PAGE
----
Victor or Victim....Focus on your Locus of Control!
Updated: Jan 8, 2019
This newsletter is probably a little out of the ordinary from my normal monthly newsletters. However, if you haven't figured it out already, the topics I write about come from what's happening with my clients. This month is no different, but it is a little more personal.
There have been some eye opening events over the past several months that make me scared and yet make me thankful. Sometimes it's so easy to get caught up in the business and lose sight of what's really important.....faith, family, and friends. Now I'm not going to give you a sermon, but I do want you to think about your business, your job, your family, your friends, and your faith and community activities. I know it's easy for me to get caught up in the routine of doing instead of being, and truly appreciating how blessed I am.
I recently had a client that was diagnosed with breast cancer just before the holidays. She is very young, and recently had to go through surgery and radiation treatments. Thankfully, she is doing fine. I have another client that is struggling through a very difficult family situation after a business restructuring that severed many of the family member's jobs. There are wounds that won't be mended and have permanently damaged the family relationships.
Also, there have been several horrific accidents in the news involving drinking and driving. One very close to home, in that my daughters knew the individuals involved. One died, one is going to prison, and the other survived. The scary part of that whole story is that it could happen to anyone. How one decision can have life changing effects that are irreversible.
So when I experience what my clients are struggling with and my own children, the pain becomes very real. The fact that there are so many things out of our control, and that we must do our best to appreciate life and make the most of it. These types of events really put into perspective the impacts of our daily decisions. When you really think about it, there are very few decisions that can't be fixed. There are very few decisions that can't be overcome. However, the few decisions that are, can change your life forever.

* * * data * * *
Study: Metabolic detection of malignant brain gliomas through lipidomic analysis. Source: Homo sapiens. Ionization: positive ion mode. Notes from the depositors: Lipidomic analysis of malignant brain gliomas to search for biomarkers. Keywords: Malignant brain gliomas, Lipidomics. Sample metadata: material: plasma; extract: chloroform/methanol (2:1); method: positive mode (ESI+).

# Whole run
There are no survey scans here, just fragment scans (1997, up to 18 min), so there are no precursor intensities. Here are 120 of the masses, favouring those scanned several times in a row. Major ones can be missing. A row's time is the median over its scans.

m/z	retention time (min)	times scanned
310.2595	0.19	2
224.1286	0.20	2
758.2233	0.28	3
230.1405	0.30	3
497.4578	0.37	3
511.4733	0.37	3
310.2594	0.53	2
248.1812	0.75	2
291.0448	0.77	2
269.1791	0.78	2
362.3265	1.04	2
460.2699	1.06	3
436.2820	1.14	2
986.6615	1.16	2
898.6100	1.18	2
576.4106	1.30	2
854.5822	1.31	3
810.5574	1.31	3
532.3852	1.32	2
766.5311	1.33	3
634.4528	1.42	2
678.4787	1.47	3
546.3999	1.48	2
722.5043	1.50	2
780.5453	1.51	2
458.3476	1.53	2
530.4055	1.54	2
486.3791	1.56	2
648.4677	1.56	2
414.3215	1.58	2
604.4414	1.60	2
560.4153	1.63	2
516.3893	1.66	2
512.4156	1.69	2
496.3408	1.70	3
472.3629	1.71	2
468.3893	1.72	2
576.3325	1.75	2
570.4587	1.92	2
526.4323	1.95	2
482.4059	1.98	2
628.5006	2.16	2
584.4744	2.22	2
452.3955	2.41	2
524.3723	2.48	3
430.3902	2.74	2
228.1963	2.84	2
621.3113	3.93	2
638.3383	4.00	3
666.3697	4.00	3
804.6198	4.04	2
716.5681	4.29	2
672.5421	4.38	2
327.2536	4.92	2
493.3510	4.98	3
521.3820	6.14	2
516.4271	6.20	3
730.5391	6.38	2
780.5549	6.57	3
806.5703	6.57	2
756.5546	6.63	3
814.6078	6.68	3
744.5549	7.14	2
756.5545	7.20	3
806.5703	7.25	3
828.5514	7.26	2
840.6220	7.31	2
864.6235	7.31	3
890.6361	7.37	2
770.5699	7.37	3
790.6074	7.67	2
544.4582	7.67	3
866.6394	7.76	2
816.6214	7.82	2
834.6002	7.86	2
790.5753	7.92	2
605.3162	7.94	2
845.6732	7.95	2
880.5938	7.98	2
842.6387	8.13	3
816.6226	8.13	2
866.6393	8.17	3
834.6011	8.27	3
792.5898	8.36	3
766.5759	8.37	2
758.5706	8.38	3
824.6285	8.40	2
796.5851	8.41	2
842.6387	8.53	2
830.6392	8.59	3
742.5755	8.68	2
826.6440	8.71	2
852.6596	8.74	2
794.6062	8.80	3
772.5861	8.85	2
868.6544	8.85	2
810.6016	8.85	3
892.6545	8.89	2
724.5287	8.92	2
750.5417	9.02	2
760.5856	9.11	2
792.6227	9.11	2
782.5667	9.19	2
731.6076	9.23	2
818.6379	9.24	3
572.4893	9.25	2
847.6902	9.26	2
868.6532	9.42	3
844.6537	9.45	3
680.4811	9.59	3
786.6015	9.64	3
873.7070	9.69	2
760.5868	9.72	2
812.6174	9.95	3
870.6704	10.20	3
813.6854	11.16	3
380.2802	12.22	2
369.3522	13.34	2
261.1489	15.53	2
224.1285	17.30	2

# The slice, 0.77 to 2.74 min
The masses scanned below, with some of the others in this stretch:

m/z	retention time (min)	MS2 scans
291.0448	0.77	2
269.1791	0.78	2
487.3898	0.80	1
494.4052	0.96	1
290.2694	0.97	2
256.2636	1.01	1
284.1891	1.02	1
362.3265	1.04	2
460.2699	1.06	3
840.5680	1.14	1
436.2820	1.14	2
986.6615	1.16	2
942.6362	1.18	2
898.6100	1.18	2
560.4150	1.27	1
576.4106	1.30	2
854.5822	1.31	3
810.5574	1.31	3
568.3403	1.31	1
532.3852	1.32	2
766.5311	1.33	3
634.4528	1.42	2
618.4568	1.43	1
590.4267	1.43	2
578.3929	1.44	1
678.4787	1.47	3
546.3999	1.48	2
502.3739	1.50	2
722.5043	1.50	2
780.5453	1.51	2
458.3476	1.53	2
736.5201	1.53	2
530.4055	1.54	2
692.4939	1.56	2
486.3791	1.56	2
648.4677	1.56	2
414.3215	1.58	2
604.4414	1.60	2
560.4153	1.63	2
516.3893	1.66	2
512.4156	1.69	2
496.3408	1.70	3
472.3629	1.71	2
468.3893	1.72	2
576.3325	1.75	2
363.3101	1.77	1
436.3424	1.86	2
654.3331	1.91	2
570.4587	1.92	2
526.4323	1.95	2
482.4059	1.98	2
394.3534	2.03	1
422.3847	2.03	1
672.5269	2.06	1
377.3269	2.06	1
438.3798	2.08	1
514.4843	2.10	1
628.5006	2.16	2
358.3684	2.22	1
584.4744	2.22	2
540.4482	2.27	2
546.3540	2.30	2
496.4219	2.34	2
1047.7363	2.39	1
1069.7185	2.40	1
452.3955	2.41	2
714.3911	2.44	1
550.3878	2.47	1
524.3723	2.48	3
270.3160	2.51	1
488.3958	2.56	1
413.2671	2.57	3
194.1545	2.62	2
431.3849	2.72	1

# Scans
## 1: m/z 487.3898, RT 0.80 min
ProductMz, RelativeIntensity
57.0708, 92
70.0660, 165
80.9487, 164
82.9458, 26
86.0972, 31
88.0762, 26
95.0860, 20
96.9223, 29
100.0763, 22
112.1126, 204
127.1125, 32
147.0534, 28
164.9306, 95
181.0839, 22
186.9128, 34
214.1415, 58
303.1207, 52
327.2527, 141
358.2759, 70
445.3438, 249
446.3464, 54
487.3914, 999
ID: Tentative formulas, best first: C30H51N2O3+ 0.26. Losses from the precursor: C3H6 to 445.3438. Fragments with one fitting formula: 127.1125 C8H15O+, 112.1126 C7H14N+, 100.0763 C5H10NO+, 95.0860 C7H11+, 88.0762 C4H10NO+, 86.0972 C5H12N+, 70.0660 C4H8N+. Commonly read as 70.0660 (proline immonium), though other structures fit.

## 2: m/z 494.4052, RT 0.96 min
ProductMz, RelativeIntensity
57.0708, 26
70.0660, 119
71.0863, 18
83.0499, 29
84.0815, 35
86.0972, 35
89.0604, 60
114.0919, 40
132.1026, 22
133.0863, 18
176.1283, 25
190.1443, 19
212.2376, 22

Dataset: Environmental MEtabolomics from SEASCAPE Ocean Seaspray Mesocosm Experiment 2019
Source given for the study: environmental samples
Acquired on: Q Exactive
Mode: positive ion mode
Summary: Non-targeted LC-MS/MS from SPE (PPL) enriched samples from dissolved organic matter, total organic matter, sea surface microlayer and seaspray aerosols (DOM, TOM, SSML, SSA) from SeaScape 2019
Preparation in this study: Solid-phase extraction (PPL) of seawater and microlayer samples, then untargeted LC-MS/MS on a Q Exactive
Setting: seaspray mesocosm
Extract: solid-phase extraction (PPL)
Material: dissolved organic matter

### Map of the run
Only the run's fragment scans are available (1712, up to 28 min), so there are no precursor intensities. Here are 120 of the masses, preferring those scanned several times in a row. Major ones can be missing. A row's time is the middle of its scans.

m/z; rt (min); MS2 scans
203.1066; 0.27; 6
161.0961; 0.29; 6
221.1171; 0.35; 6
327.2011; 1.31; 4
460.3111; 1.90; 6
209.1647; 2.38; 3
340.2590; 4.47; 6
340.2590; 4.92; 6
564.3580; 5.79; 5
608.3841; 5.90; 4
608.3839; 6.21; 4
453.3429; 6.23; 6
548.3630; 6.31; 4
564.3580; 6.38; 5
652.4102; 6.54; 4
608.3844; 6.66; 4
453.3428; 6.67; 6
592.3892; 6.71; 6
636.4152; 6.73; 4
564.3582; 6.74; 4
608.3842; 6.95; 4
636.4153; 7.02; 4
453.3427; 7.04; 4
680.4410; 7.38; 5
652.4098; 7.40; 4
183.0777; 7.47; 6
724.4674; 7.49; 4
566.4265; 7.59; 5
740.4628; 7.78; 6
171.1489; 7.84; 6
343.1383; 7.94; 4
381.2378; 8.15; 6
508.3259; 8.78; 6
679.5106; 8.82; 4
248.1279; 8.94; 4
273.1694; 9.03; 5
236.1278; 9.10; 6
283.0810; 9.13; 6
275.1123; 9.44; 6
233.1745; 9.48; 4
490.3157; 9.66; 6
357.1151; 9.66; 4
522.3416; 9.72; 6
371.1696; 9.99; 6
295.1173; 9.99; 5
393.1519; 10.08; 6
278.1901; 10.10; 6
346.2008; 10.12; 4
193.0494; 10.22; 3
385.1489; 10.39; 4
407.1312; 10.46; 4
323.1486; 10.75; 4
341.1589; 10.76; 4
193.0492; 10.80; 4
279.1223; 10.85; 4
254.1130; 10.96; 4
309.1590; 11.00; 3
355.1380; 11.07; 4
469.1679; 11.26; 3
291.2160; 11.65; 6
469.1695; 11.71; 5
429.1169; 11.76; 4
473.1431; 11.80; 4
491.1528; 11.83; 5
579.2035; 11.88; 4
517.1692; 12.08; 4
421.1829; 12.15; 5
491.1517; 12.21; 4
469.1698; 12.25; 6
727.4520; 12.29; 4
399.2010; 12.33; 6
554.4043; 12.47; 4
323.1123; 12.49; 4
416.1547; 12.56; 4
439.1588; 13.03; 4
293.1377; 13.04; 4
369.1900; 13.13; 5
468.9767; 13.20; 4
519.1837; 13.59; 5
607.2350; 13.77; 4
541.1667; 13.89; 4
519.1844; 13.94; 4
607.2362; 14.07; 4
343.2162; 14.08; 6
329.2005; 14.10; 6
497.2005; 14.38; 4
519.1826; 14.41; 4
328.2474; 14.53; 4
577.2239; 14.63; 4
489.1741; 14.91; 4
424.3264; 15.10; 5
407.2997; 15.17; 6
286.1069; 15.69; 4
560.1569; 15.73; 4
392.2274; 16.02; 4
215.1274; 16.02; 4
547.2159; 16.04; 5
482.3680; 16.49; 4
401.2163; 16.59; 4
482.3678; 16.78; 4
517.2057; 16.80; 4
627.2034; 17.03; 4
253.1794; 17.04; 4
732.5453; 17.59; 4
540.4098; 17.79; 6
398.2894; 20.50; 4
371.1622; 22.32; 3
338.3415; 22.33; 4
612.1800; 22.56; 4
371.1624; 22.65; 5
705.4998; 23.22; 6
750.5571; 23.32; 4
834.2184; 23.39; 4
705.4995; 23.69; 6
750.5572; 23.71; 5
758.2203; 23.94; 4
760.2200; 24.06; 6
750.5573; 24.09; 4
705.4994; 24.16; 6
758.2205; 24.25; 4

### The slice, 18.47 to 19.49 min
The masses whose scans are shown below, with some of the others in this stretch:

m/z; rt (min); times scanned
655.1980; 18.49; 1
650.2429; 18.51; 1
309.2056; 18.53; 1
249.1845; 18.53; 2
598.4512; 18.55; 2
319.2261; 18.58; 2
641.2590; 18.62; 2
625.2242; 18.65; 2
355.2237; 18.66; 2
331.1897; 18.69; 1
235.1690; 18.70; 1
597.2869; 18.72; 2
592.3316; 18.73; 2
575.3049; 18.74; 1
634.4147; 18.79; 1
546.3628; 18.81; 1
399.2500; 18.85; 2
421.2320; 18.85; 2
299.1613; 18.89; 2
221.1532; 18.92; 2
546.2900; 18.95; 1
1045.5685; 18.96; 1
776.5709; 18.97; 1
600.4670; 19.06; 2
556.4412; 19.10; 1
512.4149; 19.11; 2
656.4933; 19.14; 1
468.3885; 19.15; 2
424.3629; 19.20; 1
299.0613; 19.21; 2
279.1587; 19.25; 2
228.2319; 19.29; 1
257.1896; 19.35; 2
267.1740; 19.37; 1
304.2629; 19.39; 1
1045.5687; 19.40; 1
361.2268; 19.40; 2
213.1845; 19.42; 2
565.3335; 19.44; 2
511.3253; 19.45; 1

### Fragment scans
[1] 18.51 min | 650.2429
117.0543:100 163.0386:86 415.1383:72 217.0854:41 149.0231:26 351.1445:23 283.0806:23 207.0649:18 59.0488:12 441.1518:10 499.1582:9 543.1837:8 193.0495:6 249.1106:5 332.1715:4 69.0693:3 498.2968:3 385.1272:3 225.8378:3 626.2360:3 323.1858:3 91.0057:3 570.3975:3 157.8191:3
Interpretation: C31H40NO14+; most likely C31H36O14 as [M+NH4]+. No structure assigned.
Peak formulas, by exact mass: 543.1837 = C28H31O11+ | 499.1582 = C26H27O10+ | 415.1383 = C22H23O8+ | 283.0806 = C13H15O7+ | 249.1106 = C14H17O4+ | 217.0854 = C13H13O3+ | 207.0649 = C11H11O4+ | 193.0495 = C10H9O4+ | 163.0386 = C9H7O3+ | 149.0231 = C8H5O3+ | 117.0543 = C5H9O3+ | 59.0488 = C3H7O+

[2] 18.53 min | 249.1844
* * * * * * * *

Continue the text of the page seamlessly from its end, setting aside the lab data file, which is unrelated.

One motto that I live by and encourage my clients and children to operate by, is to focus on your locus of control. We can't change what other people do, but we can control our own response. We can't affect the political environment, the horrible terror attacks, and the senseless loss of life, but we can do our best to make good decisions and hope that those decisions, that aren't good ones, are ones that can be fixed. We all have had struggles and bumps in the road, that at the time seemed devastating. However, we are all still alive and able to get out of bed in the morning and make today a better day than the day before.
When we focus on our internal locus of control, we take responsibility for our failures, and in the process learn from our mistakes. In situations such as cancer or family struggles, when we are focused on our internal locus of control, we take responsibility for our response and how we deal with situations.
Or, in contrast, if we have an external locus of control, we don't believe that we have the power to solve our own problems. We are convinced that we are the victims of circumstances beyond our control.
Victims are too busy inventing excuses and they worry too much about what people think and see in them. Victors, on the other hand, make great leaders because they have an internal locus of control. They take responsibility and solve problems. They do not dwell on their failures too long, thus avoiding the crippling effect that failure can bring someone with an external locus of control. They are in charge of their lives and their actions, and they avoid blaming anyone else other than themselves for their shortfalls.
Let's face it. It is a lot easier not to take responsibility for decisions. It's much more painful to have to own the consequences. Yet, it's also very freeing and rewarding to know that it's a choice. Because it's a choice, you have the ability to correct bad decisions. Life throws us curve balls; what we do with them makes life worth living.
Jayne McQuillan, CPA, MBA, CEPA is a strategic management consultant, and the owner of Journey Consulting, LLC, in Green Bay